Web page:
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A Cowboy in India…Bob Livingston

It felt as though there were two suns in the yellow afternoon sky. The air was so hot I was in a crouch, trying to find some coolness low to the ground as I scuttered along the filthy, dusty road towards the railway station in south India. I was fighting to breathe…

In front of me walked a bearer, a man in a dingy red turban carrying my heavy bags and even my guitar piled on top of his head. He was quite tall and thin, sure of step and grinning wildly showing his perfectly decayed teeth as we marched through the oppressive heat. I was drenched with sweat and thirsty as the dry road before me. Even so, I was happier than I had been in a long time, 10,000 miles from Texas and happy as a clam. It was April, 1981. John Lennon had been shot four months before.

Back in Austin, nothing much was happening. Without much notice, Jerry Jeff had decided to go on a solo tour and for us in the band, that meant no work and no money and right before Christmas. Scramble and improvise was the name of the music business I knew. Nothing was for certain and you had to have the right temperament and a thick skin to deal with this sort of gypsyness. By the time I learned to roll with the punches as a touring musician for hire in 1972, I had some fairly interesting gigs under my belt. I’d played and recorded folk rock with two of the most colorful singer-songwriters in the country, Jerry Jeff and Michael Murphey. Geronimo’s Cadillac. ¡Viva Terlingua! Good things were going on.

But now? Now in 1981 following my man around a pool of tepid monsoon water I was overwhelmed by fatigue and jet lag, sweating, in awe of the crowd, the pressing of bodies, the unbearable heat, the smells, the clatter and chatter. I fell into step behind, trying to keep up, wiping my face with a bandanna and putting up a good front as if I did this every day of my life. “Onward!” I shouted for effect. “Ah, yes yes,” the red turban said as he spat some foul looking red goop on the road. Blood I wondered?

As we ambled along the noisy street towards the railway station, I pictured myself as an international vagabond, a one-man corps of discovery on the loose. I know it sounds like a fantasy, but this was high adventure and hard traveling like I had never known before. On pilgrimages such as these times are supposed to be tough and your mettle tested.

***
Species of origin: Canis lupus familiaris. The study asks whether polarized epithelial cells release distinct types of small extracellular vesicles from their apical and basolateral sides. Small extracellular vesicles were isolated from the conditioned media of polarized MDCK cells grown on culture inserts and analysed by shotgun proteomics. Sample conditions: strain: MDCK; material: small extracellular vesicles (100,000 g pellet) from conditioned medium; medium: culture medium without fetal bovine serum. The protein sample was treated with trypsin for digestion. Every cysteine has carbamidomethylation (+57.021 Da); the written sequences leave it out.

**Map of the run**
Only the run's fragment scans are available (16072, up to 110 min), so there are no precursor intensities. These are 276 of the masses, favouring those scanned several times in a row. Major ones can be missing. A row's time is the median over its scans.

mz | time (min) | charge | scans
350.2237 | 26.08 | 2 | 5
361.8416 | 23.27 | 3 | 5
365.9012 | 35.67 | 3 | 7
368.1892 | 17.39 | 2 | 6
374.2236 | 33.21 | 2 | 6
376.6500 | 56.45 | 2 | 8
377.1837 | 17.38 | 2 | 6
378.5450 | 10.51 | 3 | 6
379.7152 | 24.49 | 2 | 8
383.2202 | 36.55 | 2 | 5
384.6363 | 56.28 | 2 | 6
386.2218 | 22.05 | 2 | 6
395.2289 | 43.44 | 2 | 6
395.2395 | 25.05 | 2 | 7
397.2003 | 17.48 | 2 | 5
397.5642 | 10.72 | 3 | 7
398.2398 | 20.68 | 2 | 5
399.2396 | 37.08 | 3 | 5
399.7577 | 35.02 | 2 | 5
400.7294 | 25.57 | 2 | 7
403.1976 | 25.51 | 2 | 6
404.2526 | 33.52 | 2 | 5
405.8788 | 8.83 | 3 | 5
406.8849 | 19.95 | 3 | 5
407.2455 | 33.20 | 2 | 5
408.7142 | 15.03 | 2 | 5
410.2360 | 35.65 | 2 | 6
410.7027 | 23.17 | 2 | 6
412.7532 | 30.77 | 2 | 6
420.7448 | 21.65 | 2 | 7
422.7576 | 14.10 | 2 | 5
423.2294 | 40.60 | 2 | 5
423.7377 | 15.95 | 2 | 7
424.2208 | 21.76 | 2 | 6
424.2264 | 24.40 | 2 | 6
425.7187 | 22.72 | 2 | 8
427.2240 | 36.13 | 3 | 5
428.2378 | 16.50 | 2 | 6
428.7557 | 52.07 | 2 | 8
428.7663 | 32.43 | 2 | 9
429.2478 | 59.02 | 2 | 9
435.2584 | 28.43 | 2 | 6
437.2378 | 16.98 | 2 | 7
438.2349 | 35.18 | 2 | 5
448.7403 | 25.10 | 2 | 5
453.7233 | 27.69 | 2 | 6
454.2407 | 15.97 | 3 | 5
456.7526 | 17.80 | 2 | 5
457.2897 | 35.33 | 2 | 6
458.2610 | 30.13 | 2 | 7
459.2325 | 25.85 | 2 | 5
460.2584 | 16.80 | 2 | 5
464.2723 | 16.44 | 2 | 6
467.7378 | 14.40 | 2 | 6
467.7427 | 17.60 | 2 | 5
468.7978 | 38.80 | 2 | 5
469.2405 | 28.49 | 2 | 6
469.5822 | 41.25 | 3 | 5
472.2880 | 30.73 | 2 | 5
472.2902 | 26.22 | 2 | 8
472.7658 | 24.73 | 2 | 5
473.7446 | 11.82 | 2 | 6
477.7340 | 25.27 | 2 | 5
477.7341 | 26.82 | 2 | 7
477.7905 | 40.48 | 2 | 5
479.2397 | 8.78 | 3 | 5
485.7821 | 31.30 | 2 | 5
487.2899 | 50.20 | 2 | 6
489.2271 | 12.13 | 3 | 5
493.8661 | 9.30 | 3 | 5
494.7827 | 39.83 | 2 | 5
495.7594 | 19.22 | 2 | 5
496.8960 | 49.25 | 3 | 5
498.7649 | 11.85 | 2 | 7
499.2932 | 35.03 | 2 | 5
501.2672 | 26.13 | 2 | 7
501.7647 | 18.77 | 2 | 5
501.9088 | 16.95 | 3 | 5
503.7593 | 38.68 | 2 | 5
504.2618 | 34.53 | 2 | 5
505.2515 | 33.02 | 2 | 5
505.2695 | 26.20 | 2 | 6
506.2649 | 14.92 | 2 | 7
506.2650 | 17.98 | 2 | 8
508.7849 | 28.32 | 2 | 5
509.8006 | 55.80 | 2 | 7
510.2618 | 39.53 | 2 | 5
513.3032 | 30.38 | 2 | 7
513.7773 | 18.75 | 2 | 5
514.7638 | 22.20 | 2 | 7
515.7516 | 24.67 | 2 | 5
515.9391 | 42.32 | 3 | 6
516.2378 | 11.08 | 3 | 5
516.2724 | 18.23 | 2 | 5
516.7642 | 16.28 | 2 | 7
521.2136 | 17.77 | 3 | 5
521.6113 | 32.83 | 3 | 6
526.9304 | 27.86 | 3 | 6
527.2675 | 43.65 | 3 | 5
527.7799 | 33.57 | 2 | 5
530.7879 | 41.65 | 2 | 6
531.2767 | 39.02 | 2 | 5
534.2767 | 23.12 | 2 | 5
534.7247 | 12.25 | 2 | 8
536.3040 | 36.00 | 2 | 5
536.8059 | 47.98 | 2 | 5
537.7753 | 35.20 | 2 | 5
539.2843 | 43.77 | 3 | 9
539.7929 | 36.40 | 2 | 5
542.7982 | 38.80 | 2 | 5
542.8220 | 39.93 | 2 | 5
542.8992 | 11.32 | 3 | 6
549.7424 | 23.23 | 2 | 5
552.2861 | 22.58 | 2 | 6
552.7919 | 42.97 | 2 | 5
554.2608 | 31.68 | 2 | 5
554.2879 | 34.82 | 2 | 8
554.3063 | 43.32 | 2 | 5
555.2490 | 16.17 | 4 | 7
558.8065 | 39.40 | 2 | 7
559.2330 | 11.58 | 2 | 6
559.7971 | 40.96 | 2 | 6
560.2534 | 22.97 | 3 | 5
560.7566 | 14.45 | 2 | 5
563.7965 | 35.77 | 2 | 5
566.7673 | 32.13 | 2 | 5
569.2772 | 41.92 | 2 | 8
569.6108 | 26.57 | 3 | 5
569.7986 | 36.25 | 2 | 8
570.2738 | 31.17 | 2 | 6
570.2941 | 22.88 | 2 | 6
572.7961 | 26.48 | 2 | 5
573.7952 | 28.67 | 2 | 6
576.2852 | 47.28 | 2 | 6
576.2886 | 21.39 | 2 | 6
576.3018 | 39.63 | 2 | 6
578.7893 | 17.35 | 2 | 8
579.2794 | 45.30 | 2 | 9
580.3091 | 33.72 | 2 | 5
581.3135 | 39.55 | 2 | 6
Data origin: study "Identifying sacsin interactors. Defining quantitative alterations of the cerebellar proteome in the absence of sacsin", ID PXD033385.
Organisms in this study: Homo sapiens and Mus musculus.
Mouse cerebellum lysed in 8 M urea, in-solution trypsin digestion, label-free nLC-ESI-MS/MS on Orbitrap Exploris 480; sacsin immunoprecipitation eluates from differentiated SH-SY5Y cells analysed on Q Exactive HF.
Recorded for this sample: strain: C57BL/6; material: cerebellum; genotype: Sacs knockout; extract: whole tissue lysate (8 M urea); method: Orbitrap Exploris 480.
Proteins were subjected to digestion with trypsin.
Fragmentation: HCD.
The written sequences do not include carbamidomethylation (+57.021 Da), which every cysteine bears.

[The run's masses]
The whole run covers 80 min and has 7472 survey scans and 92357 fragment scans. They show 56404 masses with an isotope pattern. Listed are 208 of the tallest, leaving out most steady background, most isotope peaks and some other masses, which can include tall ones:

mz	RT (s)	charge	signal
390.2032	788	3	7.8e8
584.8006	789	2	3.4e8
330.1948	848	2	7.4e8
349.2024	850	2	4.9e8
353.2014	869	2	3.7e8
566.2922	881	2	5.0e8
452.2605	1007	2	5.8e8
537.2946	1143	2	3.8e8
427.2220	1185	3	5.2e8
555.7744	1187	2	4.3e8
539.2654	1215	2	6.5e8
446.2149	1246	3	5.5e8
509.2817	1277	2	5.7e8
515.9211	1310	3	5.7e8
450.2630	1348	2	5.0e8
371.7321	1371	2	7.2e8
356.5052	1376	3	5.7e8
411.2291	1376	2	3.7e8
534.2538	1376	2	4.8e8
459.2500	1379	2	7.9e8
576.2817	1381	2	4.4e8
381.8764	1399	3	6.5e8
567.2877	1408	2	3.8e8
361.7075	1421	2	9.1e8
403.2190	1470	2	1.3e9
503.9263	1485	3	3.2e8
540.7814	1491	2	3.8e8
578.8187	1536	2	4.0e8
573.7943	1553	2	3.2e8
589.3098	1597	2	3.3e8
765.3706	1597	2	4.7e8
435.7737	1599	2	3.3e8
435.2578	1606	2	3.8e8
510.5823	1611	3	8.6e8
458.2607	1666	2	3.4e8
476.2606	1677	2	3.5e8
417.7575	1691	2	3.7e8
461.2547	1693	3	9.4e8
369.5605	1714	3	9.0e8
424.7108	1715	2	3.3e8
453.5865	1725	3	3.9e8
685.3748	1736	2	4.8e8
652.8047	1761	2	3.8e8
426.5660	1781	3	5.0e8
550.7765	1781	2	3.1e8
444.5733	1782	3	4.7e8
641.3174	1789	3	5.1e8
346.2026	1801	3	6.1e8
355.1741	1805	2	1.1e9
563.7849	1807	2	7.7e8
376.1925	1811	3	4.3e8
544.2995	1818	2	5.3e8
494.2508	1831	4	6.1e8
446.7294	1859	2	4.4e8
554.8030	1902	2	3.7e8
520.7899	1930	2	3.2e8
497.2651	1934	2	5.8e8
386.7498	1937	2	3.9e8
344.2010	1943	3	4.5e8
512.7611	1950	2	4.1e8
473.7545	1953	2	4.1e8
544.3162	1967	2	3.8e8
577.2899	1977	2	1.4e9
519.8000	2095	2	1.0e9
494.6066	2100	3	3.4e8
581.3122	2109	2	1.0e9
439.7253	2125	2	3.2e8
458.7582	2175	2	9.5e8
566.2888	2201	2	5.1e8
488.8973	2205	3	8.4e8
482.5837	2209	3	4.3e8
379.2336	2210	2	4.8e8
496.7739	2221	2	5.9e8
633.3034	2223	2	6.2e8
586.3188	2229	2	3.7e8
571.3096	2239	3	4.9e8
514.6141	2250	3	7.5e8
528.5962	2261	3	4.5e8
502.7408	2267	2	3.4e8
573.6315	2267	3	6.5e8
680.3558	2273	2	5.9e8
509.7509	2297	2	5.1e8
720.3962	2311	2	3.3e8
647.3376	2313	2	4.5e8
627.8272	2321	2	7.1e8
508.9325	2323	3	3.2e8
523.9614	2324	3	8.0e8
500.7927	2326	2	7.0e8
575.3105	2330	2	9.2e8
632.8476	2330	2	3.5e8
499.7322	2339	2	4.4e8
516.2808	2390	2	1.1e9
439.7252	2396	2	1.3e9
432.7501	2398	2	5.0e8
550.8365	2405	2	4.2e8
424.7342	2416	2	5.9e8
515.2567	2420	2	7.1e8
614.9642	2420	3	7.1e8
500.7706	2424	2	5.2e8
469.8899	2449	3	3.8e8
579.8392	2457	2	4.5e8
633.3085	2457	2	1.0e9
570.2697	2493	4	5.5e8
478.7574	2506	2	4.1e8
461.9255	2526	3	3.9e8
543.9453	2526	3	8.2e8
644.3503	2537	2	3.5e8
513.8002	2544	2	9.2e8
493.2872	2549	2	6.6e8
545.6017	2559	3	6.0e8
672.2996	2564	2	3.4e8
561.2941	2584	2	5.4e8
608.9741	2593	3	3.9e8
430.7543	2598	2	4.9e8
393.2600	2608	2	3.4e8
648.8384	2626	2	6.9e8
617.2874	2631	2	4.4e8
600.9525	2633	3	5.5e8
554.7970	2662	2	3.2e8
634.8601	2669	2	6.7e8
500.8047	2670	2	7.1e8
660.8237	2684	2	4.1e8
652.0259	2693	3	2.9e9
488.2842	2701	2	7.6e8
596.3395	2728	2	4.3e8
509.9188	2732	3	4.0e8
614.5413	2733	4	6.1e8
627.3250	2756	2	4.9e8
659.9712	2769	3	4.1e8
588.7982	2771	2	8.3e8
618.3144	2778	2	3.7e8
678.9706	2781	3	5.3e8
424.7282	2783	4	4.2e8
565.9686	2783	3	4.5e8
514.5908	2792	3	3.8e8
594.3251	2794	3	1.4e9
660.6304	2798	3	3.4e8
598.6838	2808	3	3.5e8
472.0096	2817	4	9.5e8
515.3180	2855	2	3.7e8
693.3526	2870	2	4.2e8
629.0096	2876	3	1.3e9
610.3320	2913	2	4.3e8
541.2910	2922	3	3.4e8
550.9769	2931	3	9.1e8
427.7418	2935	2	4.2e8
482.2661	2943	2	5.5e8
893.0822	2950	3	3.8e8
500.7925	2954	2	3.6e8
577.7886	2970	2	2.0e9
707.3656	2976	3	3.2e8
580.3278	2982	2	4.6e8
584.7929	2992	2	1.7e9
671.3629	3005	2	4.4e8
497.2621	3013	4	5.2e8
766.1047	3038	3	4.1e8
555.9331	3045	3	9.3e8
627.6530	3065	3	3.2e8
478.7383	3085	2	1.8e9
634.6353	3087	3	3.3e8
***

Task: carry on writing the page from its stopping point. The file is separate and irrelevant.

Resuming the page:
There were at least four lanes of traffic on the one lane road. Cars, lorries, taxis, motorcycles, scooters and jeeps. There were oxcarts, cows, water buffalo and, yes, elephants! We wove past auto rickshaws, bicycles, army and police vehicles, still more taxies, a dead cat or two and a swirling mass of humanity. It was a game of chicken to the death, darting in and out of traffic every whichaway, head on. And all of it was done good naturedly to the tune of thousands of chattering, smiling, laughing, shouting, hurrying people. They were dodging traffic, running a mile a minute, shouting orders, strolling, eating a variety of odoriferous foods, performing bodily functions, smoking, chewing and spitting. Red, yellow, brown…

Meanwhile, I was wilting down to nothing in a cacophony of sound with magical India spread out before me in all of her wonder. If there is a more exotic, loud, colorful, historic, ancient, musical & artistic, confounding, crowded, awe inspiring, smoky, smelly, devastatingly beautiful and polluted country on earth, I'd like to know what it is. For me India was the farthest out…and sometimes the furthest in.

So what was I doing here on the other side of the earth in such an overrun and rowdy neighborhood? How did a boy from San Antonio and Lubbock end up on this exotic dirt highway in the wilds of Indian Summer on a trek through this ancient wilderness of civilization? I’ll try to make some sense of it for you soon enough. Maybe I should start at the beginning. Can I tell you a story?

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